You are the White father to two bi-racial children and one Chinese daughter– you really REALLY need to do some research on US Society and race issues because you are missing it.


  7. diddly Says:

    I didn’t quite grasp that you were trying to make a point about racism in America. I was more focused on the merits of the candidates, and the difference between the McCains’s alleged character failings and how he has been judged compared to Obama. I have a different take on the racism issue which I will share.

    Obama would never have gotten the opportunity to even make the mistakes that McCain made because of his race, especially 20-30 years ago.

    Keeping in mind the generational gap, he would not have been able to have the opportunities McCain has had militarily, educationally, politically, or maritally because of his race.

    In terms of how people judge him now, or would judge him, I do think it is challenging for many white people to go too hard on him. He has a lower standard to meet, and the lower standard is a product of racism, ironically. I think it is a direct result of educated people’s awareness of the racism I describe above. We have a collective sore and soft spot on this issue, and it hurts us to hear harshly critical things about a minority who has participated in the suffering unique to his race in this country.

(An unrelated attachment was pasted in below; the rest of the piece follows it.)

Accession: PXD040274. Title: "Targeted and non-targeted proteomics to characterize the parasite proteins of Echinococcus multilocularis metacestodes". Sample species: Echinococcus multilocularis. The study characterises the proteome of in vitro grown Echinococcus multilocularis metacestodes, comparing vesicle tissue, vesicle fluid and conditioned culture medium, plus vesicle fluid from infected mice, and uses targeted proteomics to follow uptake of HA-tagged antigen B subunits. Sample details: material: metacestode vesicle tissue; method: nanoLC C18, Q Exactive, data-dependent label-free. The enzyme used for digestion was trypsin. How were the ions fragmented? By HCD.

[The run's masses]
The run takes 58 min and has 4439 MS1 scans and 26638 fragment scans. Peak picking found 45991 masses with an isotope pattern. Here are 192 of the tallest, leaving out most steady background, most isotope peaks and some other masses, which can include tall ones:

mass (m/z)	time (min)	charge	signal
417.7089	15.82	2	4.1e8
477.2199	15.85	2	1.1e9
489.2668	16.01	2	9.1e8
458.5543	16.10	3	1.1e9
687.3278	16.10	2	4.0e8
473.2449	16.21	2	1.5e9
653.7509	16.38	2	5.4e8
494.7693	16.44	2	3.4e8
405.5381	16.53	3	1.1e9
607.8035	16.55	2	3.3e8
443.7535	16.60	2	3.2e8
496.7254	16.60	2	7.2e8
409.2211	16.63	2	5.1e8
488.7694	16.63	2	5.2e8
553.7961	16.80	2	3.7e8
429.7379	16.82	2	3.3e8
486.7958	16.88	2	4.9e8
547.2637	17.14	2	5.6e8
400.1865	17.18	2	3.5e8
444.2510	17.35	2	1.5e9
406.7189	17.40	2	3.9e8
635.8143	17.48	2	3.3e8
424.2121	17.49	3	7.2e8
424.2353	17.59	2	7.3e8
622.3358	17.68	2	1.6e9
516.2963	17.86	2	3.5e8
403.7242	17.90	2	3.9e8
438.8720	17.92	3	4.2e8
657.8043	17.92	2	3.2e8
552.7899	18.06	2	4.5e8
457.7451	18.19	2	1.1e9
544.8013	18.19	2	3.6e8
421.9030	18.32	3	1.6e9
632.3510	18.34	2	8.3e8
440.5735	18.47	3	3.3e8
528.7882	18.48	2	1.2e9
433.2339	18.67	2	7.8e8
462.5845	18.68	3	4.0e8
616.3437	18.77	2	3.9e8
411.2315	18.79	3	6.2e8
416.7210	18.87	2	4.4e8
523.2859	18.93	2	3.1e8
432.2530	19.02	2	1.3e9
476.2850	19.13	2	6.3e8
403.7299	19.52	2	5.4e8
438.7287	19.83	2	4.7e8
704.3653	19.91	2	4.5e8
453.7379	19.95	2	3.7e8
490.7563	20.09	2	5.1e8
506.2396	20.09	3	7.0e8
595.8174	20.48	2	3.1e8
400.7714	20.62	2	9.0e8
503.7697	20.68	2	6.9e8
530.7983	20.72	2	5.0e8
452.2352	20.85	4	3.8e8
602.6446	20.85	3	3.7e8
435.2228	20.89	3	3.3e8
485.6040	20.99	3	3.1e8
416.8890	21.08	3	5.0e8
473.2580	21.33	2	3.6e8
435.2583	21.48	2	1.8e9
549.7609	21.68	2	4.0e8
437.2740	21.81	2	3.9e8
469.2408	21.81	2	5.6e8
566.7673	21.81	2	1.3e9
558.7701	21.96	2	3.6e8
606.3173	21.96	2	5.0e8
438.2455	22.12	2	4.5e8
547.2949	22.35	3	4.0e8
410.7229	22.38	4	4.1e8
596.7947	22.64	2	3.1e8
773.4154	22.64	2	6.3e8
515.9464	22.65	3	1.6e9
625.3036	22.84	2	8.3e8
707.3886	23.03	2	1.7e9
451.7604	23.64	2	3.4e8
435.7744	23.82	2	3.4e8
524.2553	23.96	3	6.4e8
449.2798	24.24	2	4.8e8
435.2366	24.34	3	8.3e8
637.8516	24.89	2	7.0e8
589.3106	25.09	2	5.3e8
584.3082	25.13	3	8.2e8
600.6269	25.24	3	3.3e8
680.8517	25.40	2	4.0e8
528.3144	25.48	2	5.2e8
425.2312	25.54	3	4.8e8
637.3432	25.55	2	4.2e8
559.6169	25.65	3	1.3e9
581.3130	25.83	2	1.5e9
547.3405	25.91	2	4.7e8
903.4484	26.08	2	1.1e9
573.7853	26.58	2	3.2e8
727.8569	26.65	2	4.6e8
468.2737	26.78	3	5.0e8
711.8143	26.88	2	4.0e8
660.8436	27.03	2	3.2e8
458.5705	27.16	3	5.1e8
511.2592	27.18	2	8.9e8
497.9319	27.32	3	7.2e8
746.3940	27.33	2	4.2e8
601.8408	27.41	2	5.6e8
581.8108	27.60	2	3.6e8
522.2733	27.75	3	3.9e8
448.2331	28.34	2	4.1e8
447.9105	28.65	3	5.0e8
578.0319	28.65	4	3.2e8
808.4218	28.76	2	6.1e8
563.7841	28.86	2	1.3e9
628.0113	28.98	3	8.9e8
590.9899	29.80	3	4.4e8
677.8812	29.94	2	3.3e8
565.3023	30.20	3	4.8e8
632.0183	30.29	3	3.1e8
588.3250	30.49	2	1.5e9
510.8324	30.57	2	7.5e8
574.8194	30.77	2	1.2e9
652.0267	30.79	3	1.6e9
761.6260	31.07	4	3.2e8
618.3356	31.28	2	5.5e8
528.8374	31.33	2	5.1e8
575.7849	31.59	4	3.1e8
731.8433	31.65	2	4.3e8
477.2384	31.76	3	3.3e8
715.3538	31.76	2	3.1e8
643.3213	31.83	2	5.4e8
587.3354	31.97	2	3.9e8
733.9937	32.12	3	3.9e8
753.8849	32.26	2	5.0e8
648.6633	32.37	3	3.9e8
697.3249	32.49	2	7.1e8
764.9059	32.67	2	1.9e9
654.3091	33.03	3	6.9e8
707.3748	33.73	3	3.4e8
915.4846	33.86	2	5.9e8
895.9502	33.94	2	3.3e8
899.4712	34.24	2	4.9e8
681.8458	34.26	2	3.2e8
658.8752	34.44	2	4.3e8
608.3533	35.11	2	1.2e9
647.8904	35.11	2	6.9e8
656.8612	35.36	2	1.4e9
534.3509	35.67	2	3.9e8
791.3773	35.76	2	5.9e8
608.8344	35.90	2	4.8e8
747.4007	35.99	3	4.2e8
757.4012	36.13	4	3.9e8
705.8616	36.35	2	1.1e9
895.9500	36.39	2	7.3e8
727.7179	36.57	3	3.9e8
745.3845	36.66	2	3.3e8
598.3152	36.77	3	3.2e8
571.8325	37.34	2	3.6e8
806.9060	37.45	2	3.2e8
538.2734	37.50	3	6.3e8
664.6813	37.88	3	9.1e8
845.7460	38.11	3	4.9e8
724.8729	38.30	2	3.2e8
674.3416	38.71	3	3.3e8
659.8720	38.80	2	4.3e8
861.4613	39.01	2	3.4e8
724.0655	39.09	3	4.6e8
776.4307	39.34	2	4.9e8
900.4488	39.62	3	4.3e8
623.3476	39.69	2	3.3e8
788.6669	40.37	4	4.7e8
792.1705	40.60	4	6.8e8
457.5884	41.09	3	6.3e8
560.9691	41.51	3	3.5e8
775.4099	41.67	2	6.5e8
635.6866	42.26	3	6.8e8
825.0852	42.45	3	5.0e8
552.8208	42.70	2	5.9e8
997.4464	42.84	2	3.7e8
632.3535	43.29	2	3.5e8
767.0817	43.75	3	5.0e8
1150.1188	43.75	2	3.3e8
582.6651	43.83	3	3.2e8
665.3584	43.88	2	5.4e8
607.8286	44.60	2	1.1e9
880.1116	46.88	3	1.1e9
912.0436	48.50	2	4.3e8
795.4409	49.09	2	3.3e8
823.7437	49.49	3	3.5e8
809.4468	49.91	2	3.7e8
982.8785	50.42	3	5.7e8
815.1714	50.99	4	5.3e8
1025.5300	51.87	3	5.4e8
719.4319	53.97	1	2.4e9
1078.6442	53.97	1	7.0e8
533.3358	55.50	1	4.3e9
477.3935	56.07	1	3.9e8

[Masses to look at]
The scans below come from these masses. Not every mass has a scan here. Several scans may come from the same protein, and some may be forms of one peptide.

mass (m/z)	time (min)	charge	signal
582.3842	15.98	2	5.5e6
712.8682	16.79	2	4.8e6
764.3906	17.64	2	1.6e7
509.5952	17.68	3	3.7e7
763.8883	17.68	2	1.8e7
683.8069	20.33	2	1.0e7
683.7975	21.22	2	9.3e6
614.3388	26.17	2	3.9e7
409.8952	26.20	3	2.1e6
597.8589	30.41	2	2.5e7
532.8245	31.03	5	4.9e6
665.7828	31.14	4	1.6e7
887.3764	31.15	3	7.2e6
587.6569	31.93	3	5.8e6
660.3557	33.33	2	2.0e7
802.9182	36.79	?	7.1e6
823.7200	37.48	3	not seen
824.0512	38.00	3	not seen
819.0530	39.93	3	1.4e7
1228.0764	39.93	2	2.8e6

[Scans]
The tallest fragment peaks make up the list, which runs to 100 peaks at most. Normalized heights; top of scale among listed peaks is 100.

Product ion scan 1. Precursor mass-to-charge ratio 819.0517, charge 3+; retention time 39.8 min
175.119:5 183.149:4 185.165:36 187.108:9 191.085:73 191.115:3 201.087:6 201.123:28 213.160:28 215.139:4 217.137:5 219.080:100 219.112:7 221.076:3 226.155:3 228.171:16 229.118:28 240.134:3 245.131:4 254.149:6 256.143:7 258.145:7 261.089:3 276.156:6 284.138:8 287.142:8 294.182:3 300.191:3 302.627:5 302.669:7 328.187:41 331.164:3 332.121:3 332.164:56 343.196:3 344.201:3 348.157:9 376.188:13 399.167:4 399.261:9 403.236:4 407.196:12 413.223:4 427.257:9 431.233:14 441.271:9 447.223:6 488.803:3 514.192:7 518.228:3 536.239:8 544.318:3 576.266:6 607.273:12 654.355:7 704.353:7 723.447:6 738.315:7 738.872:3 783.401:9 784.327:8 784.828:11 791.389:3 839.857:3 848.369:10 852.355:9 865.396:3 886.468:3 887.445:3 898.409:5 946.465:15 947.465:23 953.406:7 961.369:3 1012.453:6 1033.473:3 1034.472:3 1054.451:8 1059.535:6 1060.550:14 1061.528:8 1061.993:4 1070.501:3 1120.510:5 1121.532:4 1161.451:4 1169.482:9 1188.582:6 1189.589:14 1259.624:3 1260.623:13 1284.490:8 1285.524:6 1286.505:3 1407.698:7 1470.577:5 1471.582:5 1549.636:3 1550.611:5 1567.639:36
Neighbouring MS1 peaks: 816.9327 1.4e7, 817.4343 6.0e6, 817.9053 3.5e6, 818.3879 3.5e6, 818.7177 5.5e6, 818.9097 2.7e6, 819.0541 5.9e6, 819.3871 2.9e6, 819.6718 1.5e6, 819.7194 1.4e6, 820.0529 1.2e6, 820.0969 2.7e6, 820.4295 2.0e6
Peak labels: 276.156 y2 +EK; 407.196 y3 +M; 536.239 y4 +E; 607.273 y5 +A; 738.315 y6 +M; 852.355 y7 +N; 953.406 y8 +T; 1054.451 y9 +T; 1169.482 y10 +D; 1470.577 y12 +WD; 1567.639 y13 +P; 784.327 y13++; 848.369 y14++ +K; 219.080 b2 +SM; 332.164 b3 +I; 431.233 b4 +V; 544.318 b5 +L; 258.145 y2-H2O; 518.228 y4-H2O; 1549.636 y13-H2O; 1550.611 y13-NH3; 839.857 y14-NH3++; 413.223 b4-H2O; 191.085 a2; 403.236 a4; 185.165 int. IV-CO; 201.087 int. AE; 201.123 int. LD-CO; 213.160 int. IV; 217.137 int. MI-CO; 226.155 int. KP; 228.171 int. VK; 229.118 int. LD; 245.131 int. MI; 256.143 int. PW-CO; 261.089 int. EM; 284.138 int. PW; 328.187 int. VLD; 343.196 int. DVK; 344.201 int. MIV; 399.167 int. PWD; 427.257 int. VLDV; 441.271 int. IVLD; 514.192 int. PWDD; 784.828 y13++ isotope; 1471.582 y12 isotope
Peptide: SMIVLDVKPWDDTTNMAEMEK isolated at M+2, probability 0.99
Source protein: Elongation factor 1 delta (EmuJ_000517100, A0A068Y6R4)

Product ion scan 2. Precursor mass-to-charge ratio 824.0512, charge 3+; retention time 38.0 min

But at this point, I don’t really care who it hurts. He is running to be President of the United States. He deserves scrutiny. It may seem strange to you, but I really am not somehow ‘hopeful’ that more links between Ayers and Obama come out. I am hoping he finds a way to prove he was not connected to him. After all, he could be the President. So far, it does not look good.